In many industries, cutters, brazers, solders, and welders are used to weld together metal parts. According to figures released by the Bureau of Labor Statistics, in 2010, there were 337,300 welders working in the U.S. Of them, 61% worked in the manufacturing industry, while 11% worked in the construction industry.
There are other types of workers as well who work with welding tools in their occupation, such as iron workers and pipe fitters. Due to prolonged exposure to welding hazards, these workers are at a high risk of getting injured at the workplace. Every year, thousands of such workers suffer eye injuries.
Workers in industries that involve welding are exposed to numerous hazards. Laser, arc, and torch welding produce radiation that can be harmful to the eyes and can cause skin burns. Welding also produces hot sparks and shards of metal, which can be extremely dangerous.
Welders are exposed to a high risk of eye injuries caused by ultraviolet radiation. They are also exposed to bright visible light. This exposure can cause damage to the eye surface, membrane, or retina and these injuries can lead to long-term complications such as cataracts or even blindness. Further, due to the UV radiation that some types of welding emit, a worker can suffer skin burns.
This can happen either from direct exposure to radiation or from radiation reflected off the surface. Long-term exposure to UV radiation can lead to skin cancer. Also, consider that welding produces fumes that contain solid particles, which can accumulate in the lungs. Depending on the metals used for welding, the composition of the particles varies. With long-term exposure, these fumes can cause a variety of health problems, such as kidney damage, bone and joint disorders, lung problems, nervous system disorders, and even cancer.
Due to the dangerous elements involved in welding, it is essential to wear protective gear and ensure proper ventilation of the workplace in order to stay safe. There are strict OSHA guidelines required of employers in order to minimize any welding injuries to their employees. Rules insist Protective eye wear: Workers should wear helmets, shields, and goggles in order to protect their eyes.
Welding is one of the most hazardous occupations in construction. Traditionally, welders had to fear workplace injury from burns, electricity, and “welder’s flash” (blinding and diminished vision, see below). Recent studies have shown that toxic chemicals released from welding rods put welders at an additional workplace risk for less immediate but no less serious conditions of lung, brain, and nerve damage, such as manganism (Welders’ Parkinson’s disease).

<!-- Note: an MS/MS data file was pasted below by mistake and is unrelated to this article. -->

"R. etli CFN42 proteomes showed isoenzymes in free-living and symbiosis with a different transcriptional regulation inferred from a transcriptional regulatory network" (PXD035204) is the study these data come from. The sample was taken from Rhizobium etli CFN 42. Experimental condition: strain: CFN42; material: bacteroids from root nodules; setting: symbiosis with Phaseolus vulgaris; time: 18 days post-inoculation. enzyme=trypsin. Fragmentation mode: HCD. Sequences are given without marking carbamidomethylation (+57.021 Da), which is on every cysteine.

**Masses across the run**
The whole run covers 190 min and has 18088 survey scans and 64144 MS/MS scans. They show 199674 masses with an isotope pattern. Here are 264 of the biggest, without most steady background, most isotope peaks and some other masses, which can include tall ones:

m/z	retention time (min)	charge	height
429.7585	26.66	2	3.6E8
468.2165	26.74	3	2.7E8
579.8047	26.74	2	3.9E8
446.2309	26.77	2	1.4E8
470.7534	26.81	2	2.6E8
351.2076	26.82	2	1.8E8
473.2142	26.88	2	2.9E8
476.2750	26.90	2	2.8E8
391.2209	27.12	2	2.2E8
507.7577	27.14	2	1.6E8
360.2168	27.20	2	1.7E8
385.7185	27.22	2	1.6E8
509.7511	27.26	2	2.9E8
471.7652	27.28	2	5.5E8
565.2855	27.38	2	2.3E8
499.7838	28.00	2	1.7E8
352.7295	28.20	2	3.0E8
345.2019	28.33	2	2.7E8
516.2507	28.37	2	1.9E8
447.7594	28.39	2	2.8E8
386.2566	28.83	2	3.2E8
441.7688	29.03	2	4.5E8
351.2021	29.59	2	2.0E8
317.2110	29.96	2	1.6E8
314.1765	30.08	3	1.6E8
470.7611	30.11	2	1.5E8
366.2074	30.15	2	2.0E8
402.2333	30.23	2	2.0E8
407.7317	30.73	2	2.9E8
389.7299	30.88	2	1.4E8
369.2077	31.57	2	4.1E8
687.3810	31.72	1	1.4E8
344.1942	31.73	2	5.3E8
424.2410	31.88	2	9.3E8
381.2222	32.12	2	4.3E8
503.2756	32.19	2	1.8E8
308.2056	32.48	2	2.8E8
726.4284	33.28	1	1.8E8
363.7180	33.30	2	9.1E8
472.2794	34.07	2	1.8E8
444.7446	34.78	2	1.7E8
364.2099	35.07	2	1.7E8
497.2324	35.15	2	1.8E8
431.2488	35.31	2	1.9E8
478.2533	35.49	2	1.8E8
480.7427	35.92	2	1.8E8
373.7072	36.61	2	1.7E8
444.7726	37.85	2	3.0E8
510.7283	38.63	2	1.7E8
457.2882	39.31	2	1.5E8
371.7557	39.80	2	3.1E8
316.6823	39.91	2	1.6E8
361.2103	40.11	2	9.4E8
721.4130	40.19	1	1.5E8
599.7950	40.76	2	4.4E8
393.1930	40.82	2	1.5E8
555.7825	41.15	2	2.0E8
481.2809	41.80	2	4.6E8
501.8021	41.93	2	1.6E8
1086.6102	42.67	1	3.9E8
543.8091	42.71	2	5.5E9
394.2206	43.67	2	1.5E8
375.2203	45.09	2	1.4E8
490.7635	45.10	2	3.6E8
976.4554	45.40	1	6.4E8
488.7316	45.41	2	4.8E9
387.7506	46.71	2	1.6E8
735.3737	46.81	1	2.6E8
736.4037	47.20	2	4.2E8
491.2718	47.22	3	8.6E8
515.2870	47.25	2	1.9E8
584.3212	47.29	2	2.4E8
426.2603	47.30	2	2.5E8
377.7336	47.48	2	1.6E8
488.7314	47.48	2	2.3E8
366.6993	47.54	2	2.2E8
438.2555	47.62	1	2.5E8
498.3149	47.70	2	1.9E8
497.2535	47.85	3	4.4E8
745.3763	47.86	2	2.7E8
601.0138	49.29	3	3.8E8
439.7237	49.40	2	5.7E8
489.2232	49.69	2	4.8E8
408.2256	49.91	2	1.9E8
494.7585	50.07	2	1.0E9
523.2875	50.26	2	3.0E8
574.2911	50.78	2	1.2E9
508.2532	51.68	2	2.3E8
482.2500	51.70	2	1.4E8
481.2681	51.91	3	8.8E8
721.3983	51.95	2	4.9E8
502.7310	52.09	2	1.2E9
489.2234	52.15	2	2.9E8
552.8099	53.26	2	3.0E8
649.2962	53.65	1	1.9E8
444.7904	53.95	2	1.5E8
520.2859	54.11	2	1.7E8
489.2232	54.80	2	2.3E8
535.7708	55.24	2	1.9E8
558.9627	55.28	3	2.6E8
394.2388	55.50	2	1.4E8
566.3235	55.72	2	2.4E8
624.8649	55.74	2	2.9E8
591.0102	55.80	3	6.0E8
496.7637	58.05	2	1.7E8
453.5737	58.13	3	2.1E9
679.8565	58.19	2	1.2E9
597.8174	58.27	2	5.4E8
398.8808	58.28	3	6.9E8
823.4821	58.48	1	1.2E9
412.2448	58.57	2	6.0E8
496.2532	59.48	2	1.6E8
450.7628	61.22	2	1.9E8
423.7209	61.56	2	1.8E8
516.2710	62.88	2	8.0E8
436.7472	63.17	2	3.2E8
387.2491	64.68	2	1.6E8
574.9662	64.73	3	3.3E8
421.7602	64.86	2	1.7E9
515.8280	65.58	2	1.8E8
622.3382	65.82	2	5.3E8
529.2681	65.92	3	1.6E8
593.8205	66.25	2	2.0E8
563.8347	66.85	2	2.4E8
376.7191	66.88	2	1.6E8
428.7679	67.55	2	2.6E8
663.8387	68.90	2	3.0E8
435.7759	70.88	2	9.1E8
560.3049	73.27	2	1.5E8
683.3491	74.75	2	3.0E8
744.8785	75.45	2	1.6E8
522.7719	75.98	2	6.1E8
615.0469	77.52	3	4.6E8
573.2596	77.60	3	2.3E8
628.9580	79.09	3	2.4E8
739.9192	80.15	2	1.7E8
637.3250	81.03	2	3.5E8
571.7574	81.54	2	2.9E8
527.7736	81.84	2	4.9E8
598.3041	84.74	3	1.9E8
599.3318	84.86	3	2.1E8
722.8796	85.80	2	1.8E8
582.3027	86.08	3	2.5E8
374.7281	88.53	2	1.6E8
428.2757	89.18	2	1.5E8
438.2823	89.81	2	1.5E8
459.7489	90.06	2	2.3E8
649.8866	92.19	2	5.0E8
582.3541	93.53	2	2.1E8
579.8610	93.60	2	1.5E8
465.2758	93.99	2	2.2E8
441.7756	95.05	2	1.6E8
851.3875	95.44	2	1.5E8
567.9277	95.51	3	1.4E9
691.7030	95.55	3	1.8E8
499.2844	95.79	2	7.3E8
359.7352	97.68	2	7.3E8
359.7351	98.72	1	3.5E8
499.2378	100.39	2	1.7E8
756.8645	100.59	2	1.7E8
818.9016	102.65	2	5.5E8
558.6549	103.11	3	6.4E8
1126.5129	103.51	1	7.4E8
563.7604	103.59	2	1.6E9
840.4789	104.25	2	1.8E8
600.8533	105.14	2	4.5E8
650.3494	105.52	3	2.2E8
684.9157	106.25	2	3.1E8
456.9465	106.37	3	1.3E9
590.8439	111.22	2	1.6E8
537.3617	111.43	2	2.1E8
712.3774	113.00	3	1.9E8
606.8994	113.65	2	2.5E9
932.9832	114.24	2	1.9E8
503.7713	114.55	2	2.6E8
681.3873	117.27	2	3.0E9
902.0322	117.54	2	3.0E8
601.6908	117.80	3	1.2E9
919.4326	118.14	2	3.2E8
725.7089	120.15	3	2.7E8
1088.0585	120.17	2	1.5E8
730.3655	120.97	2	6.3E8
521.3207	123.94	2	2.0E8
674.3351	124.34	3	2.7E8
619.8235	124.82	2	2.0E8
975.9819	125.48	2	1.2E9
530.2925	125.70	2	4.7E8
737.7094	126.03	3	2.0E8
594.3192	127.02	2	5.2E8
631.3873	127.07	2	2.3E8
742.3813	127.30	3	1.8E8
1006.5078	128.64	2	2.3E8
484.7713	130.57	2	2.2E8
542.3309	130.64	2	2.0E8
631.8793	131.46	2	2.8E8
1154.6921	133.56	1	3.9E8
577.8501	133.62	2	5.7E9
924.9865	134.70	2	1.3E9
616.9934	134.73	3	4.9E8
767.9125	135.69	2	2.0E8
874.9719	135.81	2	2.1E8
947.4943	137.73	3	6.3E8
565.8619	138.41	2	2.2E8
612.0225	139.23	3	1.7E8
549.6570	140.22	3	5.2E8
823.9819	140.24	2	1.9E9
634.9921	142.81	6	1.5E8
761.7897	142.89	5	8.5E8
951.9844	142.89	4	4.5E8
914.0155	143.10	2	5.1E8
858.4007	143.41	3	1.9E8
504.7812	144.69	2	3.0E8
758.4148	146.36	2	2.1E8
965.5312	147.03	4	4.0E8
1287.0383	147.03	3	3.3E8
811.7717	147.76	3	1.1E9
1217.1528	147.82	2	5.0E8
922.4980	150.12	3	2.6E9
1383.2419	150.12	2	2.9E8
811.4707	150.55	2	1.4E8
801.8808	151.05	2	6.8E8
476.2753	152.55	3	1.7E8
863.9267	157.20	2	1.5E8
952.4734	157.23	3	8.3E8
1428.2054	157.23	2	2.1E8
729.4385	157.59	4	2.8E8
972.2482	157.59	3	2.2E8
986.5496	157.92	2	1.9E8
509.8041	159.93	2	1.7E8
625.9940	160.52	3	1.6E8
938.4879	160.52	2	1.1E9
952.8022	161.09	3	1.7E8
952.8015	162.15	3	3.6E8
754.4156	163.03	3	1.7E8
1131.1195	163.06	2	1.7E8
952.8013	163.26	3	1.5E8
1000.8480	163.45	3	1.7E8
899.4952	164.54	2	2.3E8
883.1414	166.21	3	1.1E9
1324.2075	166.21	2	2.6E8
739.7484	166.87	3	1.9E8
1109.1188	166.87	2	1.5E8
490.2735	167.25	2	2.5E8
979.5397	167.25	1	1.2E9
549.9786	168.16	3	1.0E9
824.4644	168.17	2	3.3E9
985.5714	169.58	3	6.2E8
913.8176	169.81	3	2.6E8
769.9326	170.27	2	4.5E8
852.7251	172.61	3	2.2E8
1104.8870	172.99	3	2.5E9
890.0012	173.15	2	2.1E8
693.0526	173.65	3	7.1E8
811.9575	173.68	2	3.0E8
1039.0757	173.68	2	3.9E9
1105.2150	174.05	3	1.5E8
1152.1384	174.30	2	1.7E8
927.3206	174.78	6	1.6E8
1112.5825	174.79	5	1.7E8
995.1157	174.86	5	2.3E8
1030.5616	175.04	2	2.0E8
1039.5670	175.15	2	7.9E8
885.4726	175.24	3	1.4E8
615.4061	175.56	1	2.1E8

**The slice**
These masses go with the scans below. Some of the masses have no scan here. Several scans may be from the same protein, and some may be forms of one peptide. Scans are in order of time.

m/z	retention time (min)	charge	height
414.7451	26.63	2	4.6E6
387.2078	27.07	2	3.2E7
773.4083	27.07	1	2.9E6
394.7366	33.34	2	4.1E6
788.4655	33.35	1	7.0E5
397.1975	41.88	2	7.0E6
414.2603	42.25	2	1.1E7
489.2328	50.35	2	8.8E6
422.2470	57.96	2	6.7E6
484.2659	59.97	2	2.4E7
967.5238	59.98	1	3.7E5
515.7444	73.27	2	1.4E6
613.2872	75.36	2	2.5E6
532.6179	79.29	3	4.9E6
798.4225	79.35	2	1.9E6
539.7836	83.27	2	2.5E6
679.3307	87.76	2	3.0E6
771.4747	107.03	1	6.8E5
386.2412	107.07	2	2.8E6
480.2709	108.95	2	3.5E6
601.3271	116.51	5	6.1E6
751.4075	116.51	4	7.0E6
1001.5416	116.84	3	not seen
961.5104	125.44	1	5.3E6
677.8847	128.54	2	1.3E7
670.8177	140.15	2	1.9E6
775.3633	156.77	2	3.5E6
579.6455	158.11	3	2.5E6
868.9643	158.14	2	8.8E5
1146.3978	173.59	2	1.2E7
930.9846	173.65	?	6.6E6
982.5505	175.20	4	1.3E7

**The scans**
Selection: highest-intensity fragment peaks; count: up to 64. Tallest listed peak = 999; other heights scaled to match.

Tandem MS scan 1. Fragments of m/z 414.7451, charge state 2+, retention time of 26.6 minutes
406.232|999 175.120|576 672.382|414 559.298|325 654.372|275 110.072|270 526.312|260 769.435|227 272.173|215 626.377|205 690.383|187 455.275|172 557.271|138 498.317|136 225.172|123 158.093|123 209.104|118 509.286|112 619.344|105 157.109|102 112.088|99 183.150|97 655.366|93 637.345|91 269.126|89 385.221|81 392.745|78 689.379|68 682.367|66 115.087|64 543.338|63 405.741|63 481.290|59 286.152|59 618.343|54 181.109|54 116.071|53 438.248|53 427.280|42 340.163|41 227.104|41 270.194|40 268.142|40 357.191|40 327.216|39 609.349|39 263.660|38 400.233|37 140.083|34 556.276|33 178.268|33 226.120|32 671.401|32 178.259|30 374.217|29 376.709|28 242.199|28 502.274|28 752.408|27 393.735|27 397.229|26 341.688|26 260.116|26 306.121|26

Electrical shock is possible whenever electricity is present. Commonly confused by apprentice rod welders, the “ground connection” does not mean a “work lead” (the cable coming from the power supply connecting to what is to be welded). The work lead is not a grounding cable at all. A special ground lead from the power supply is necessary to be grounded safely. Simpler protections such as keeping your gloves dry and wearing your PPE (personal protective equipment) can prevent most electrical welding injuries.
Welder’s Flash is one of the welding injuries that occur from the intense ultraviolet light, produced from the arc ray. Skin exposed during welding can develop sunburns from this radiation. Welders not given proper eye protection, or not keeping a safe distance from the arc, can develop a painful condition known as welder’s flash. These welding injuries are also knows as Arc Eye, or Flash Burns.
Symptoms of welder’s flash include tearing eyes, light sensitivity, and even intense burning from eyes that feel constantly dry. Welder’s flash symptoms typically occur a few hours after exposure and disappear within a day-and-a-half. Doctors usually prescribe antibiotic eye drops/ointments to prevent eye infection and pain killers. Sometimes an eye patch is required. Although rare, arc radiation can penetrate the retina and cause permanent retinal damage, including cataracts, diminished vision, and higher sensitivity to light. For many, the worst part of welding injuries, are the number of days missed, especially if these are unpaid.
Because of smoke and glare, welders sometimes position their heads too close to the arc and increase the risk for welder’s flash. Wearing cheaters (safety reading glasses) under the hood lets the welder get a better look at the weld and gauge distance. Auto-darkening helmets both protect the welder’s eyes and also prevent weld defects as the welder can better see to position the gun or electrode while the helmet is down.
Though manganism resembles Parkinson’s disease, the causes of manganism are unique to manganese poisoning. Research published in the journal Experimental Neurology and elsewhere has found that exposure to manganese reduces the brain’s dopamine levels, creating damage not found in Parkinson’s disease. Of all the welding injuries discussed, this is the most insidious.
For more information and enhance your company’s fall protection program this spring and summer contact HURT-511 and our personal injury lawyers help injured workers recover the benefits to which they are entitled by law. For a free consultation with an experienced workers’ compensation lawyer, call us toll-free at 800-4878-511 or complete our online form. Our firm handles accident and injury claims throughout all five boroughs of New York.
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